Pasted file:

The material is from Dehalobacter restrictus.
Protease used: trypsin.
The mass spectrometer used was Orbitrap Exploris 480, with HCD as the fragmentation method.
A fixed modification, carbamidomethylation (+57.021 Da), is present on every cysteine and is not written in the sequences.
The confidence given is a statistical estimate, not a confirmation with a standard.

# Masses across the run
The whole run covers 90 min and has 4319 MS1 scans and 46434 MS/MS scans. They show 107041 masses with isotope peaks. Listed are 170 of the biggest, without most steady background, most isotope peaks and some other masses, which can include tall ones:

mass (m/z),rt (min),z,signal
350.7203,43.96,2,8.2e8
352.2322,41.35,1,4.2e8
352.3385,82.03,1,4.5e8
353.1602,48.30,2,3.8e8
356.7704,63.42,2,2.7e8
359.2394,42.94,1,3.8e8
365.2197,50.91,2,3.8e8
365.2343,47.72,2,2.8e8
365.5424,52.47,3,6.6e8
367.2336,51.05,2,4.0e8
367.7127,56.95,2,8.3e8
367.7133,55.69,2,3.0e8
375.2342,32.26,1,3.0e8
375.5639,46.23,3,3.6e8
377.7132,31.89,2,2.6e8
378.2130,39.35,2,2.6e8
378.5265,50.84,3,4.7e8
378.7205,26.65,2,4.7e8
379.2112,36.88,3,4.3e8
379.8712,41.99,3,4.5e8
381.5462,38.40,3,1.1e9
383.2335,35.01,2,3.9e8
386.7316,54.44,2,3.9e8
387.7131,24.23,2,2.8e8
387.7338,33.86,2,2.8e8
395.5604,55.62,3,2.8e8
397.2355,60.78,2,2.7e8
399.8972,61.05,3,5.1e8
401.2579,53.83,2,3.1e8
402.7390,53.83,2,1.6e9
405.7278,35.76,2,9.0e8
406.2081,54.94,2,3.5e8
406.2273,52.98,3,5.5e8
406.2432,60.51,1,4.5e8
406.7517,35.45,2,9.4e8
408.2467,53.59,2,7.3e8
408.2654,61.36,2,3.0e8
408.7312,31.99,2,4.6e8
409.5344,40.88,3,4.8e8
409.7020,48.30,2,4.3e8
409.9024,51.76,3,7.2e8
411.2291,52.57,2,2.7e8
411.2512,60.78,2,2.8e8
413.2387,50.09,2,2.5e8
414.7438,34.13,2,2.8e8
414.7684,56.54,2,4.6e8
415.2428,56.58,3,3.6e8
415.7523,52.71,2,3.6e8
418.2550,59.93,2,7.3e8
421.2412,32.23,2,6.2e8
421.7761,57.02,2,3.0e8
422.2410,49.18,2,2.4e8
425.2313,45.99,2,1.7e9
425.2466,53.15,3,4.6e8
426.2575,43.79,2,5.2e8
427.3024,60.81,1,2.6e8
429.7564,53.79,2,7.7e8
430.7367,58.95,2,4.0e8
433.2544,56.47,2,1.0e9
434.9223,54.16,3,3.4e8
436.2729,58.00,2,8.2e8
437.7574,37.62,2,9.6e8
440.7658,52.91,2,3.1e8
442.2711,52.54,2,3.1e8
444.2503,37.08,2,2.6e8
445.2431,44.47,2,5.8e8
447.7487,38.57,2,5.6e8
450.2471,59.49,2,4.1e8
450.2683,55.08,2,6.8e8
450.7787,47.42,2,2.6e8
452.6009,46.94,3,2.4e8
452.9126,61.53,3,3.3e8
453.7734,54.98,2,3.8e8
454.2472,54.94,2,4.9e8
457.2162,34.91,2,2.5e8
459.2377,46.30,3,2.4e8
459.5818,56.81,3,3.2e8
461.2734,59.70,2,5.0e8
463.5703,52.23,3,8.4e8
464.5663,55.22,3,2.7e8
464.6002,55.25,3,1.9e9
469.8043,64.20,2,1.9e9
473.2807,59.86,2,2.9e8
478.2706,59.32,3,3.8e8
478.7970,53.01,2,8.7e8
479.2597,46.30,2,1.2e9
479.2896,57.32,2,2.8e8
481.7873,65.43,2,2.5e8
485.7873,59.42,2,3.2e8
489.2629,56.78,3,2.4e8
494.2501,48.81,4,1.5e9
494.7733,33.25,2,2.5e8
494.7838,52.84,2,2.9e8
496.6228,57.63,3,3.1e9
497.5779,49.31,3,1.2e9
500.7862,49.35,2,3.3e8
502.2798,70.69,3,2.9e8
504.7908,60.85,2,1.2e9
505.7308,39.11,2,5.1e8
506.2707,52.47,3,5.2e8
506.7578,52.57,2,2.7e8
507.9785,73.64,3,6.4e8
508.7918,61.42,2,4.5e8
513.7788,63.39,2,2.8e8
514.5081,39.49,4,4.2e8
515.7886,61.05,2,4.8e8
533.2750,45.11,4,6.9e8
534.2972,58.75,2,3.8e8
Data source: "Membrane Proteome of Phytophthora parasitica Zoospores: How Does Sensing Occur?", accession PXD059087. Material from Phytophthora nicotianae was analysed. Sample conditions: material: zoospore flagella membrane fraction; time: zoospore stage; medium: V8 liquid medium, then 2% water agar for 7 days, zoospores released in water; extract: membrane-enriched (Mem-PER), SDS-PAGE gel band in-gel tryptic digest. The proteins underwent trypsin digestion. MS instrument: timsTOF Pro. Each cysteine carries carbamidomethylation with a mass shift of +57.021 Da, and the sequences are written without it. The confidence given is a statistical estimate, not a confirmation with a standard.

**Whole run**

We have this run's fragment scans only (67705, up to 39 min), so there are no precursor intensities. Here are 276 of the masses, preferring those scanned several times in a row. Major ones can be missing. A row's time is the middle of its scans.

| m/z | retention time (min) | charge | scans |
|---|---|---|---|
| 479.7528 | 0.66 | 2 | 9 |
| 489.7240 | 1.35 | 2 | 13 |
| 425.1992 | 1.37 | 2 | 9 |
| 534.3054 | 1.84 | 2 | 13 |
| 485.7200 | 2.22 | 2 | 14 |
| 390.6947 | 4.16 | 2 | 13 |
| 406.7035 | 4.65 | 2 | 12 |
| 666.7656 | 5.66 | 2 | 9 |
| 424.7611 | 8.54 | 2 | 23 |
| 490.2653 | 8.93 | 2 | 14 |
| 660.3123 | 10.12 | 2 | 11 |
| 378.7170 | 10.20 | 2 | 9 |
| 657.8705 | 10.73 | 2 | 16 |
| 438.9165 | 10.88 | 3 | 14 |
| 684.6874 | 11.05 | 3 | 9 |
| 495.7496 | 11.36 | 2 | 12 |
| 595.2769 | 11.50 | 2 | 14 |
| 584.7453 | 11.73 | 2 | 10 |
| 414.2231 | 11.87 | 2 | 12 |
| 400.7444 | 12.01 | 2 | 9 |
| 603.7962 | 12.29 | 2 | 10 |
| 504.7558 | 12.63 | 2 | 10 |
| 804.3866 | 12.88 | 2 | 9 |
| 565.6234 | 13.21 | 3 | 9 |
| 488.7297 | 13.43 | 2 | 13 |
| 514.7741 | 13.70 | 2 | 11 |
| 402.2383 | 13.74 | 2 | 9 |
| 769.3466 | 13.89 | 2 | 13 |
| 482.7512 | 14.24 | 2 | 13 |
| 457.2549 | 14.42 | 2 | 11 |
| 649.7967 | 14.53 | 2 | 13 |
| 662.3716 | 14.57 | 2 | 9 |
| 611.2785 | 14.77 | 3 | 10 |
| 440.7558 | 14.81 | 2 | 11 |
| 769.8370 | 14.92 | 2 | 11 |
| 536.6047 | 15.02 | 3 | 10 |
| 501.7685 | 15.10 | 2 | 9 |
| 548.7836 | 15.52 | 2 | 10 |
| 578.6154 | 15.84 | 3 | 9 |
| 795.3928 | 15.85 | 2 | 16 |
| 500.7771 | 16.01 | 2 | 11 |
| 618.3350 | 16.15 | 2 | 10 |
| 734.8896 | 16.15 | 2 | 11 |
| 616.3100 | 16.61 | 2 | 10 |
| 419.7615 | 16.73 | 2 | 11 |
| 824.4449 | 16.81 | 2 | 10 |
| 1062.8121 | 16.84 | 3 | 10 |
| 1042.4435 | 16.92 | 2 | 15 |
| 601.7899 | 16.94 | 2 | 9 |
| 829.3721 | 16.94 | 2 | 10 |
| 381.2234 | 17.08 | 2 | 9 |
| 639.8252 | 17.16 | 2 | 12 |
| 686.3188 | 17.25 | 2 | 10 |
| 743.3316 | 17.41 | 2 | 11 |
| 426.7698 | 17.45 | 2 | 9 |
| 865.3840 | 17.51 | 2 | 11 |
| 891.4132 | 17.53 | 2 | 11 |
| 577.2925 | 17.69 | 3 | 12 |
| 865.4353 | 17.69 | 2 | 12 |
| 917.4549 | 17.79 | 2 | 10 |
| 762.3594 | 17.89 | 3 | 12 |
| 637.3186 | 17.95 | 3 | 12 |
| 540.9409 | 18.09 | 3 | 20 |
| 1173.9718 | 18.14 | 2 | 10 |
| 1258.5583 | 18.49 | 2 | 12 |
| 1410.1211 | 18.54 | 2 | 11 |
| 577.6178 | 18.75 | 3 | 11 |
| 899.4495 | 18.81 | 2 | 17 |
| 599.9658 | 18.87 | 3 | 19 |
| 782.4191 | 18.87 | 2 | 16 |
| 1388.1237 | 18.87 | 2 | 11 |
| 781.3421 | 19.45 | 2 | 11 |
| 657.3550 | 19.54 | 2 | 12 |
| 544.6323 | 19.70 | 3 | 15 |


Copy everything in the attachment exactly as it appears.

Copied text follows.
The material is from Dehalobacter restrictus.
Protease used: trypsin.
The mass spectrometer used was Orbitrap Exploris 480, with HCD as the fragmentation method.
A fixed modification, carbamidomethylation (+57.021 Da), is present on every cysteine and is not written in the sequences.
The confidence given is a statistical estimate, not a confirmation with a standard.

# Masses across the run
The whole run covers 90 min and has 4319 MS1 scans and 46434 MS/MS scans. They show 107041 masses with isotope peaks. Listed are 170 of the biggest, without most steady background, most isotope peaks and some other masses, which can include tall ones:

mass (m/z),rt (min),z,signal
350.7203,43.96,2,8.2e8
352.2322,41.35,1,4.2e8
352.3385,82.03,1,4.5e8
353.1602,48.30,2,3.8e8
356.7704,63.42,2,2.7e8
359.2394,42.94,1,3.8e8
365.2197,50.91,2,3.8e8
365.2343,47.72,2,2.8e8
365.5424,52.47,3,6.6e8
367.2336,51.05,2,4.0e8
367.7127,56.95,2,8.3e8
367.7133,55.69,2,3.0e8
375.2342,32.26,1,3.0e8
375.5639,46.23,3,3.6e8
377.7132,31.89,2,2.6e8
378.2130,39.35,2,2.6e8
378.5265,50.84,3,4.7e8
378.7205,26.65,2,4.7e8
379.2112,36.88,3,4.3e8
379.8712,41.99,3,4.5e8
381.5462,38.40,3,1.1e9
383.2335,35.01,2,3.9e8
386.7316,54.44,2,3.9e8
387.7131,24.23,2,2.8e8
387.7338,33.86,2,2.8e8
395.5604,55.62,3,2.8e8
397.2355,60.78,2,2.7e8
399.8972,61.05,3,5.1e8
401.2579,53.83,2,3.1e8
402.7390,53.83,2,1.6e9
405.7278,35.76,2,9.0e8
406.2081,54.94,2,3.5e8
406.2273,52.98,3,5.5e8
406.2432,60.51,1,4.5e8
406.7517,35.45,2,9.4e8
408.2467,53.59,2,7.3e8
408.2654,61.36,2,3.0e8
408.7312,31.99,2,4.6e8
409.5344,40.88,3,4.8e8
409.7020,48.30,2,4.3e8
409.9024,51.76,3,7.2e8
411.2291,52.57,2,2.7e8
411.2512,60.78,2,2.8e8
413.2387,50.09,2,2.5e8
414.7438,34.13,2,2.8e8
414.7684,56.54,2,4.6e8
415.2428,56.58,3,3.6e8
415.7523,52.71,2,3.6e8
418.2550,59.93,2,7.3e8
421.2412,32.23,2,6.2e8
421.7761,57.02,2,3.0e8
422.2410,49.18,2,2.4e8
425.2313,45.99,2,1.7e9
425.2466,53.15,3,4.6e8
426.2575,43.79,2,5.2e8
427.3024,60.81,1,2.6e8
429.7564,53.79,2,7.7e8
430.7367,58.95,2,4.0e8
433.2544,56.47,2,1.0e9
434.9223,54.16,3,3.4e8
436.2729,58.00,2,8.2e8
437.7574,37.62,2,9.6e8
440.7658,52.91,2,3.1e8
442.2711,52.54,2,3.1e8
444.2503,37.08,2,2.6e8
445.2431,44.47,2,5.8e8
447.7487,38.57,2,5.6e8
450.2471,59.49,2,4.1e8
450.2683,55.08,2,6.8e8
450.7787,47.42,2,2.6e8
452.6009,46.94,3,2.4e8
452.9126,61.53,3,3.3e8
453.7734,54.98,2,3.8e8
454.2472,54.94,2,4.9e8
457.2162,34.91,2,2.5e8
459.2377,46.30,3,2.4e8
459.5818,56.81,3,3.2e8
461.2734,59.70,2,5.0e8
463.5703,52.23,3,8.4e8
464.5663,55.22,3,2.7e8
464.6002,55.25,3,1.9e9
469.8043,64.20,2,1.9e9
473.2807,59.86,2,2.9e8
478.2706,59.32,3,3.8e8
478.7970,53.01,2,8.7e8
479.2597,46.30,2,1.2e9
479.2896,57.32,2,2.8e8
481.7873,65.43,2,2.5e8
485.7873,59.42,2,3.2e8
489.2629,56.78,3,2.4e8
494.2501,48.81,4,1.5e9
494.7733,33.25,2,2.5e8
494.7838,52.84,2,2.9e8
496.6228,57.63,3,3.1e9
497.5779,49.31,3,1.2e9
500.7862,49.35,2,3.3e8
502.2798,70.69,3,2.9e8
504.7908,60.85,2,1.2e9
505.7308,39.11,2,5.1e8
506.2707,52.47,3,5.2e8
506.7578,52.57,2,2.7e8
507.9785,73.64,3,6.4e8
508.7918,61.42,2,4.5e8
513.7788,63.39,2,2.8e8
514.5081,39.49,4,4.2e8
515.7886,61.05,2,4.8e8
533.2750,45.11,4,6.9e8
534.2972,58.75,2,3.8e8
Data source: "Membrane Proteome of Phytophthora parasitica Zoospores: How Does Sensing Occur?", accession PXD059087. Material from Phytophthora nicotianae was analysed. Sample conditions: material: zoospore flagella membrane fraction; time: zoospore stage; medium: V8 liquid medium, then 2% water agar for 7 days, zoospores released in water; extract: membrane-enriched (Mem-PER), SDS-PAGE gel band in-gel tryptic digest. The proteins underwent trypsin digestion. MS instrument: timsTOF Pro. Each cysteine carries carbamidomethylation with a mass shift of +57.021 Da, and the sequences are written without it. The confidence given is a statistical estimate, not a confirmation with a standard.

**Whole run**

We have this run's fragment scans only (67705, up to 39 min), so there are no precursor intensities. Here are 276 of the masses, preferring those scanned several times in a row. Major ones can be missing. A row's time is the middle of its scans.

| m/z | retention time (min) | charge | scans |
|---|---|---|---|
| 479.7528 | 0.66 | 2 | 9 |
| 489.7240 | 1.35 | 2 | 13 |
| 425.1992 | 1.37 | 2 | 9 |
| 534.3054 | 1.84 | 2 | 13 |
| 485.7200 | 2.22 | 2 | 14 |
| 390.6947 | 4.16 | 2 | 13 |
| 406.7035 | 4.65 | 2 | 12 |
| 666.7656 | 5.66 | 2 | 9 |
| 424.7611 | 8.54 | 2 | 23 |
| 490.2653 | 8.93 | 2 | 14 |
| 660.3123 | 10.12 | 2 | 11 |
| 378.7170 | 10.20 | 2 | 9 |
| 657.8705 | 10.73 | 2 | 16 |
| 438.9165 | 10.88 | 3 | 14 |
| 684.6874 | 11.05 | 3 | 9 |
| 495.7496 | 11.36 | 2 | 12 |
| 595.2769 | 11.50 | 2 | 14 |
| 584.7453 | 11.73 | 2 | 10 |
| 414.2231 | 11.87 | 2 | 12 |
| 400.7444 | 12.01 | 2 | 9 |
| 603.7962 | 12.29 | 2 | 10 |
| 504.7558 | 12.63 | 2 | 10 |
| 804.3866 | 12.88 | 2 | 9 |
| 565.6234 | 13.21 | 3 | 9 |
| 488.7297 | 13.43 | 2 | 13 |
| 514.7741 | 13.70 | 2 | 11 |
| 402.2383 | 13.74 | 2 | 9 |
| 769.3466 | 13.89 | 2 | 13 |
| 482.7512 | 14.24 | 2 | 13 |
| 457.2549 | 14.42 | 2 | 11 |
| 649.7967 | 14.53 | 2 | 13 |
| 662.3716 | 14.57 | 2 | 9 |
| 611.2785 | 14.77 | 3 | 10 |
| 440.7558 | 14.81 | 2 | 11 |
| 769.8370 | 14.92 | 2 | 11 |
| 536.6047 | 15.02 | 3 | 10 |
| 501.7685 | 15.10 | 2 | 9 |
| 548.7836 | 15.52 | 2 | 10 |
| 578.6154 | 15.84 | 3 | 9 |
| 795.3928 | 15.85 | 2 | 16 |
| 500.7771 | 16.01 | 2 | 11 |
| 618.3350 | 16.15 | 2 | 10 |
| 734.8896 | 16.15 | 2 | 11 |
| 616.3100 | 16.61 | 2 | 10 |
| 419.7615 | 16.73 | 2 | 11 |
| 824.4449 | 16.81 | 2 | 10 |
| 1062.8121 | 16.84 | 3 | 10 |
| 1042.4435 | 16.92 | 2 | 15 |
| 601.7899 | 16.94 | 2 | 9 |
| 829.3721 | 16.94 | 2 | 10 |
| 381.2234 | 17.08 | 2 | 9 |
| 639.8252 | 17.16 | 2 | 12 |
| 686.3188 | 17.25 | 2 | 10 |
| 743.3316 | 17.41 | 2 | 11 |
| 426.7698 | 17.45 | 2 | 9 |
| 865.3840 | 17.51 | 2 | 11 |
| 891.4132 | 17.53 | 2 | 11 |
| 577.2925 | 17.69 | 3 | 12 |
| 865.4353 | 17.69 | 2 | 12 |
| 917.4549 | 17.79 | 2 | 10 |
| 762.3594 | 17.89 | 3 | 12 |
| 637.3186 | 17.95 | 3 | 12 |
| 540.9409 | 18.09 | 3 | 20 |
| 1173.9718 | 18.14 | 2 | 10 |
| 1258.5583 | 18.49 | 2 | 12 |
| 1410.1211 | 18.54 | 2 | 11 |
| 577.6178 | 18.75 | 3 | 11 |
| 899.4495 | 18.81 | 2 | 17 |
| 599.9658 | 18.87 | 3 | 19 |
| 782.4191 | 18.87 | 2 | 16 |
| 1388.1237 | 18.87 | 2 | 11 |
| 781.3421 | 19.45 | 2 | 11 |
| 657.3550 | 19.54 | 2 | 12 |
| 544.6323 | 19.70 | 3 | 15 |